The Southern blot is a technique employed to ascertain information about the molecular weight and relative amount of a DNA sequence of interest. The assay was first developed by Edwin Southern and is a combination of gel electrophoresis of DNA (often first fragmented by restriction enzyme digestion), transfer of the same to a charged membrane, and hybridization of a labeled DNA probe. Following hybridization, the membrane is washed to remove unbound probe, and an image obtained via autoradiography or using equipment such as a phosphoimager. The image will indicate the location(s) to which the probe hybridized, with the intensity of the signal observed serving as a measure of relative abundance.

Northern blotting
Main article: Northern blot

The Northern blot is used to study the expression patterns a specific type of RNA molecule as relative comparison among of a set of different samples of RNA. It is essentially a combination of denaturing RNA gel electrophoresis, and a blot. In this process RNA is separated based on size and is then transferred to a membrane that is then probed with a labeled complement of a sequence of interest. The results may be visualized through a variety of ways depending on the label used, however, most result in the revelation of bands representing the sized of the RNA detected in sample. The intensity of these bands is related to the amount of the target RNA in the samples analyzed. The procedure is commonly used to study when and how much gene expressing is occurring by measuring how much of that RNA is present in different samples. It is one of the most basic tools for determing at what time certain genes are expressed in living tissues.

Western blotting and immunochemistry
Main article: Western blot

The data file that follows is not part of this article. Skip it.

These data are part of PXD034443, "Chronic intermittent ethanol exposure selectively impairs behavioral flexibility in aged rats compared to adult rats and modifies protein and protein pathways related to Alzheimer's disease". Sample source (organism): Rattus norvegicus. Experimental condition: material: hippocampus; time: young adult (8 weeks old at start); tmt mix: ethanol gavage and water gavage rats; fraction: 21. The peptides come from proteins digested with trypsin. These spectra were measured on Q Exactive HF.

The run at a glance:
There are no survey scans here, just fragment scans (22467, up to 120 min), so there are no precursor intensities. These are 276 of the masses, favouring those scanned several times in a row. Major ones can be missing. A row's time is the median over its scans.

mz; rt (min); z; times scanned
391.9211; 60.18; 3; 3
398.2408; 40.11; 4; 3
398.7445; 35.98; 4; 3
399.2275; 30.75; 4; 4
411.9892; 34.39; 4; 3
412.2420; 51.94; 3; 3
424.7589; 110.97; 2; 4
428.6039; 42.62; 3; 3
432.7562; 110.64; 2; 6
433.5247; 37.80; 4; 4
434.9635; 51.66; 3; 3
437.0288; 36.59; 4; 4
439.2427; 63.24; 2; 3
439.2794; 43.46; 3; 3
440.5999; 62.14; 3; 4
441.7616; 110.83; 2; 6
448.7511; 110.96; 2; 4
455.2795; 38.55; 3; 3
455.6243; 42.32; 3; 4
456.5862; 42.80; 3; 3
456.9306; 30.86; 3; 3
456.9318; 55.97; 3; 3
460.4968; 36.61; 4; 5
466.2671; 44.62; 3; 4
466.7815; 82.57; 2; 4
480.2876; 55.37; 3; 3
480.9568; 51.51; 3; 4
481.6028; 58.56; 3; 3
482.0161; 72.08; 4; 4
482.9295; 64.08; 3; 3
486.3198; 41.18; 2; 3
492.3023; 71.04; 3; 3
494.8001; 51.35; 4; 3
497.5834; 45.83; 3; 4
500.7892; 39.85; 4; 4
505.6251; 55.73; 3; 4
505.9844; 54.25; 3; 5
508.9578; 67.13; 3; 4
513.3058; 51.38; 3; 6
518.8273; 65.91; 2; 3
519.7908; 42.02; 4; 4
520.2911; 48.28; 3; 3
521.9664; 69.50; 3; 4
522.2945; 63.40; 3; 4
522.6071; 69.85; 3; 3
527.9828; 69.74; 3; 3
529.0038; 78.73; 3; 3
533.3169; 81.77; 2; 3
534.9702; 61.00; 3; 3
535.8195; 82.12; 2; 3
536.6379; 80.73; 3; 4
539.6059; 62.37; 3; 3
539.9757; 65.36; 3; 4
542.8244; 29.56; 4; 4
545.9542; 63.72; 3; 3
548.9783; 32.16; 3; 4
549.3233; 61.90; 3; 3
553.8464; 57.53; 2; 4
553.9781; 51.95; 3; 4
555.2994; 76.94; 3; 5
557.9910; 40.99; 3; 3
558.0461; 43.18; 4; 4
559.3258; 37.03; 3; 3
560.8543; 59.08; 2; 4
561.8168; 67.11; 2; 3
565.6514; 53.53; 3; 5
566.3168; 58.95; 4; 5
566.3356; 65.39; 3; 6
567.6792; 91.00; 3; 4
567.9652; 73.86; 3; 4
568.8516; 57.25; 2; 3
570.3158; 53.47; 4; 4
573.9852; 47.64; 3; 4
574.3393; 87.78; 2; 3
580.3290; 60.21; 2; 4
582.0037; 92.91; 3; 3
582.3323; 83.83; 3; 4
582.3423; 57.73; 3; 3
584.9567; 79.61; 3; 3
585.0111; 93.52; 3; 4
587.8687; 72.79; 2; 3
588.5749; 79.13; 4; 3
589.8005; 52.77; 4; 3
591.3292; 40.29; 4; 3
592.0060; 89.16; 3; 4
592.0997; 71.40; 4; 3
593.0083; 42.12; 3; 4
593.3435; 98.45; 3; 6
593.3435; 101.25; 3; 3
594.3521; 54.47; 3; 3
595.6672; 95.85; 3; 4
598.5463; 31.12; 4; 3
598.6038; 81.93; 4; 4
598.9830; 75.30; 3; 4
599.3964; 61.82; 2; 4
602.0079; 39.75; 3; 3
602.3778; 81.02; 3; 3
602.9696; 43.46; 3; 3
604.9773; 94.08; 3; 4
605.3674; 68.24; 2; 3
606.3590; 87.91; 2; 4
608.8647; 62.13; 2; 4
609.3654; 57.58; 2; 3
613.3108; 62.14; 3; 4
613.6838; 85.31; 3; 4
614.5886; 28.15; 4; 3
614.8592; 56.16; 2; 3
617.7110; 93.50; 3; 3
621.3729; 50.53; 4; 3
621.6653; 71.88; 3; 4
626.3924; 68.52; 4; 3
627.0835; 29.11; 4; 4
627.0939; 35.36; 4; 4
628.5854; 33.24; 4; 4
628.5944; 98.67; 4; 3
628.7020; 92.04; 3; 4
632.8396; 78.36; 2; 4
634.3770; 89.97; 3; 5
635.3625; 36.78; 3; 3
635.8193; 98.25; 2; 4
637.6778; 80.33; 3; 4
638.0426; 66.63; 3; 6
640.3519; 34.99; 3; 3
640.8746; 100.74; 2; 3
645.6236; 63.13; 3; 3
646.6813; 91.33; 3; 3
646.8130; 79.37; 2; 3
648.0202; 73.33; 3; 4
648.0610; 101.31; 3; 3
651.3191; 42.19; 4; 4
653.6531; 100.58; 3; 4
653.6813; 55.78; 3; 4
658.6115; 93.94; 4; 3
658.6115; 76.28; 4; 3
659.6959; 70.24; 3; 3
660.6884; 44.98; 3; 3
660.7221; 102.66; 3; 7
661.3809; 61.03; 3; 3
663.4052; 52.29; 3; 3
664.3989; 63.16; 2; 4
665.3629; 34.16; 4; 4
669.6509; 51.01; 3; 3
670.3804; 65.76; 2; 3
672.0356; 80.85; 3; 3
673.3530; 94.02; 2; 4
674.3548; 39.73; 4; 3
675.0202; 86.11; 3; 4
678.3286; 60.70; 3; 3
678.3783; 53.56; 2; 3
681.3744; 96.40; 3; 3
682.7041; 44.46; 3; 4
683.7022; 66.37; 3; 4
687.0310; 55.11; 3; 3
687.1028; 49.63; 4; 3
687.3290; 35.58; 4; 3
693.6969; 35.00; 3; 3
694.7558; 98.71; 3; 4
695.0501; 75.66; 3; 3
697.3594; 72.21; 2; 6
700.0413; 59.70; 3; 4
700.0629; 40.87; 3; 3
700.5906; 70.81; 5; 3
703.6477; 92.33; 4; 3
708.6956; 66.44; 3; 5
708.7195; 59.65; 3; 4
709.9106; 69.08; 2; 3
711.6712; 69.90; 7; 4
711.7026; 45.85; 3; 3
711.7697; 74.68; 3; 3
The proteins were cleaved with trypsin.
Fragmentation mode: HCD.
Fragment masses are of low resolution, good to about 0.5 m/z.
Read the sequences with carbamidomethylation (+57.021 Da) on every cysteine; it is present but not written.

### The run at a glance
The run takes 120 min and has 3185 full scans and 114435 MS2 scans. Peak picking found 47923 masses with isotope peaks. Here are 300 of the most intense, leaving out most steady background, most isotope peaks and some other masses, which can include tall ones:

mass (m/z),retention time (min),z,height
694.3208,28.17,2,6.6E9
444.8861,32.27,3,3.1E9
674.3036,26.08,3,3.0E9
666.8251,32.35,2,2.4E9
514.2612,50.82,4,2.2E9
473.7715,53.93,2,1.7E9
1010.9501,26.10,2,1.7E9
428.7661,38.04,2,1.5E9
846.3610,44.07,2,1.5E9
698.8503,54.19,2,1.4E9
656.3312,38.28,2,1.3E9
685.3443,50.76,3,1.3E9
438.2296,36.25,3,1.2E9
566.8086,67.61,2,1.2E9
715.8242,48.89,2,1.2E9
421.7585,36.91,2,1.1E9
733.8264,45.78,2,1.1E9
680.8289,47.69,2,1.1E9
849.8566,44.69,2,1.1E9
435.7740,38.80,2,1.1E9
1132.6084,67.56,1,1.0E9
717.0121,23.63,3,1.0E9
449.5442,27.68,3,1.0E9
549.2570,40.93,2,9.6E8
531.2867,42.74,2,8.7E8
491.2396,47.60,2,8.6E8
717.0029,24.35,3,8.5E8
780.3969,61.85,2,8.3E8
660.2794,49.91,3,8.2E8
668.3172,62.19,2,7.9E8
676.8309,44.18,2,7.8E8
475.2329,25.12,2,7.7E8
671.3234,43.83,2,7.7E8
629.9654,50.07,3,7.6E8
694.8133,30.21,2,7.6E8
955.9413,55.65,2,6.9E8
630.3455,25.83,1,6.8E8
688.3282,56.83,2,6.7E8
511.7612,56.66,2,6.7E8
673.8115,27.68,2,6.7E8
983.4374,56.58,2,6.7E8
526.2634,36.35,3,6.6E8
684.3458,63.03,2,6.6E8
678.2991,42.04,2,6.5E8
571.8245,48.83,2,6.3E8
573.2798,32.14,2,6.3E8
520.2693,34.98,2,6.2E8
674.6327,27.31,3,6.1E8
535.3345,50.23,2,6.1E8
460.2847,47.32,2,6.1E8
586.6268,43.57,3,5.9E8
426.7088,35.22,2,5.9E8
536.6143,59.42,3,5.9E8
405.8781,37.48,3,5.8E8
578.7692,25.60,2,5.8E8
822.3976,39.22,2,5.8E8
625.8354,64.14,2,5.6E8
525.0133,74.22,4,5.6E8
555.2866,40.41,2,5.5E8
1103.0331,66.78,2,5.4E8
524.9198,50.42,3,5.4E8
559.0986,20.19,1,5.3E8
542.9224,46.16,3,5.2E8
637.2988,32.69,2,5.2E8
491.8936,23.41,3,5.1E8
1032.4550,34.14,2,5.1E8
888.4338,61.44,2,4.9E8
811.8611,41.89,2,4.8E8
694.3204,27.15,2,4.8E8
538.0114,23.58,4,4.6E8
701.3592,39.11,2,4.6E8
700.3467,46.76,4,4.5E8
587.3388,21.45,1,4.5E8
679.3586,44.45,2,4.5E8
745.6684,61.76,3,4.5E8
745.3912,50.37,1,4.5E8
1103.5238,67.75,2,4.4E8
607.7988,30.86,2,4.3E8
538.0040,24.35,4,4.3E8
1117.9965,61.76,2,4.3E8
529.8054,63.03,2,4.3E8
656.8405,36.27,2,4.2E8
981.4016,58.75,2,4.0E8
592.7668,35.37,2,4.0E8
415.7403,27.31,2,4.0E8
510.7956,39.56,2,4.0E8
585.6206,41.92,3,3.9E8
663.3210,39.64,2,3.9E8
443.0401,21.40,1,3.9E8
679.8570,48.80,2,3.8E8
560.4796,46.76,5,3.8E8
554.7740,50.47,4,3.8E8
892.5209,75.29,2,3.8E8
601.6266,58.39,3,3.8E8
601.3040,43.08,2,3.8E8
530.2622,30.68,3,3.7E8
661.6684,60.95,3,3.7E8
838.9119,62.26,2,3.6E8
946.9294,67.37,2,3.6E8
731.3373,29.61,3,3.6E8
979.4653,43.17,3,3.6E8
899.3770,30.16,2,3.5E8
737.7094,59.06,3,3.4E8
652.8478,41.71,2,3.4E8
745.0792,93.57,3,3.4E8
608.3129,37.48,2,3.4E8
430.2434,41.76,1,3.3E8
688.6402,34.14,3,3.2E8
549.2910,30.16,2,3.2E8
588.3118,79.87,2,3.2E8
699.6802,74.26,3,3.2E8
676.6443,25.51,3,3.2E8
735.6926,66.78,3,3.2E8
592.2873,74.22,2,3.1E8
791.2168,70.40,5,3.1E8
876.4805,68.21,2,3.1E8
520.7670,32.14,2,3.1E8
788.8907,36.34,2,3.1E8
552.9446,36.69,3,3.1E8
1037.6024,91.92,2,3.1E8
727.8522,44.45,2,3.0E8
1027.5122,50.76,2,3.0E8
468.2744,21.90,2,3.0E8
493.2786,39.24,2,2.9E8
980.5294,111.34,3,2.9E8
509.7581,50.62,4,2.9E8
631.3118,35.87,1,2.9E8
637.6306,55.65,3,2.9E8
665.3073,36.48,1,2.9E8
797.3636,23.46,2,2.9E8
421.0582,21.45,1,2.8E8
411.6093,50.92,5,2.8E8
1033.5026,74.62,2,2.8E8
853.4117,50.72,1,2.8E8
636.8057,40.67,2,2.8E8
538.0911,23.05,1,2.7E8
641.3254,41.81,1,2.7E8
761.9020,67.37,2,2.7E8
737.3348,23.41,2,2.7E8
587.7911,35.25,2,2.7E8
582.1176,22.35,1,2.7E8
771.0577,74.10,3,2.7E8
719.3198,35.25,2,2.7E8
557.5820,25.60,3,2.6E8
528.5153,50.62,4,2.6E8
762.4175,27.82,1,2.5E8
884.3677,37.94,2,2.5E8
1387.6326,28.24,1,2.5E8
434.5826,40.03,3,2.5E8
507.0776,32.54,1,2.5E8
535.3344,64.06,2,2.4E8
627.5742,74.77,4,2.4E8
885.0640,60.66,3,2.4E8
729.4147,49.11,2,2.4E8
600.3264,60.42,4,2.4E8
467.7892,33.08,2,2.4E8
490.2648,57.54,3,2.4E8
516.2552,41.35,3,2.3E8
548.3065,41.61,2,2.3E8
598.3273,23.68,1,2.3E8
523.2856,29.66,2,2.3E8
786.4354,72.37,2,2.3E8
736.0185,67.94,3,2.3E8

Antibodies to most proteins can be created by injecting small amounts of the protein into an animal such as a mouse, rabbit, sheep, or donkey. These antibodies can be used for a variety of analytical and preprative techniques. In Western blotting, proteins are first separated by size, in a thin gel sandwiched between two glass plates in a technique known as SDS-PAGE (for Sodium Dodecyl Sulphate Poly-Acrylamide Gel Electrophoresis). The proteins in the gel are then transferred to a PVDF, nitrocellulose, nylon or other support membrane. This membrane can then be probed with solutions of antibodies. Antibodies that specifically bind to the protein of interest can then be visualized by a variety of techniques, including chemiluminescence or radioactivity. Antibodies can also be used to purify proteins. Antibodies to a protein are generated and are often then coupled to "beads". After the antibody has bound to the protein of interest, this antibody-protein complex can be separated from all other proteins by centrifugation. During centrifugation, the beads, to which the antibody is coupled, will pellet (bringing the protein of interest down with it) whereas all other proteins will remain in the solution. Alternatively, antibodies coupled to a solid support matrix like Sephadex or Sepharose beads, for example, can be used to remove a protein of interest from a complex solution. After washing unbound and non-specifically bound materials away from the "beads", the protein of interest is then eluted from the matrix, usually by adding a solution with a high salt concentration, or by varying the pH of the solution in which the matrix is contained. The beads can either be suspended in solution (batch processing) or packed into a tube (column processing).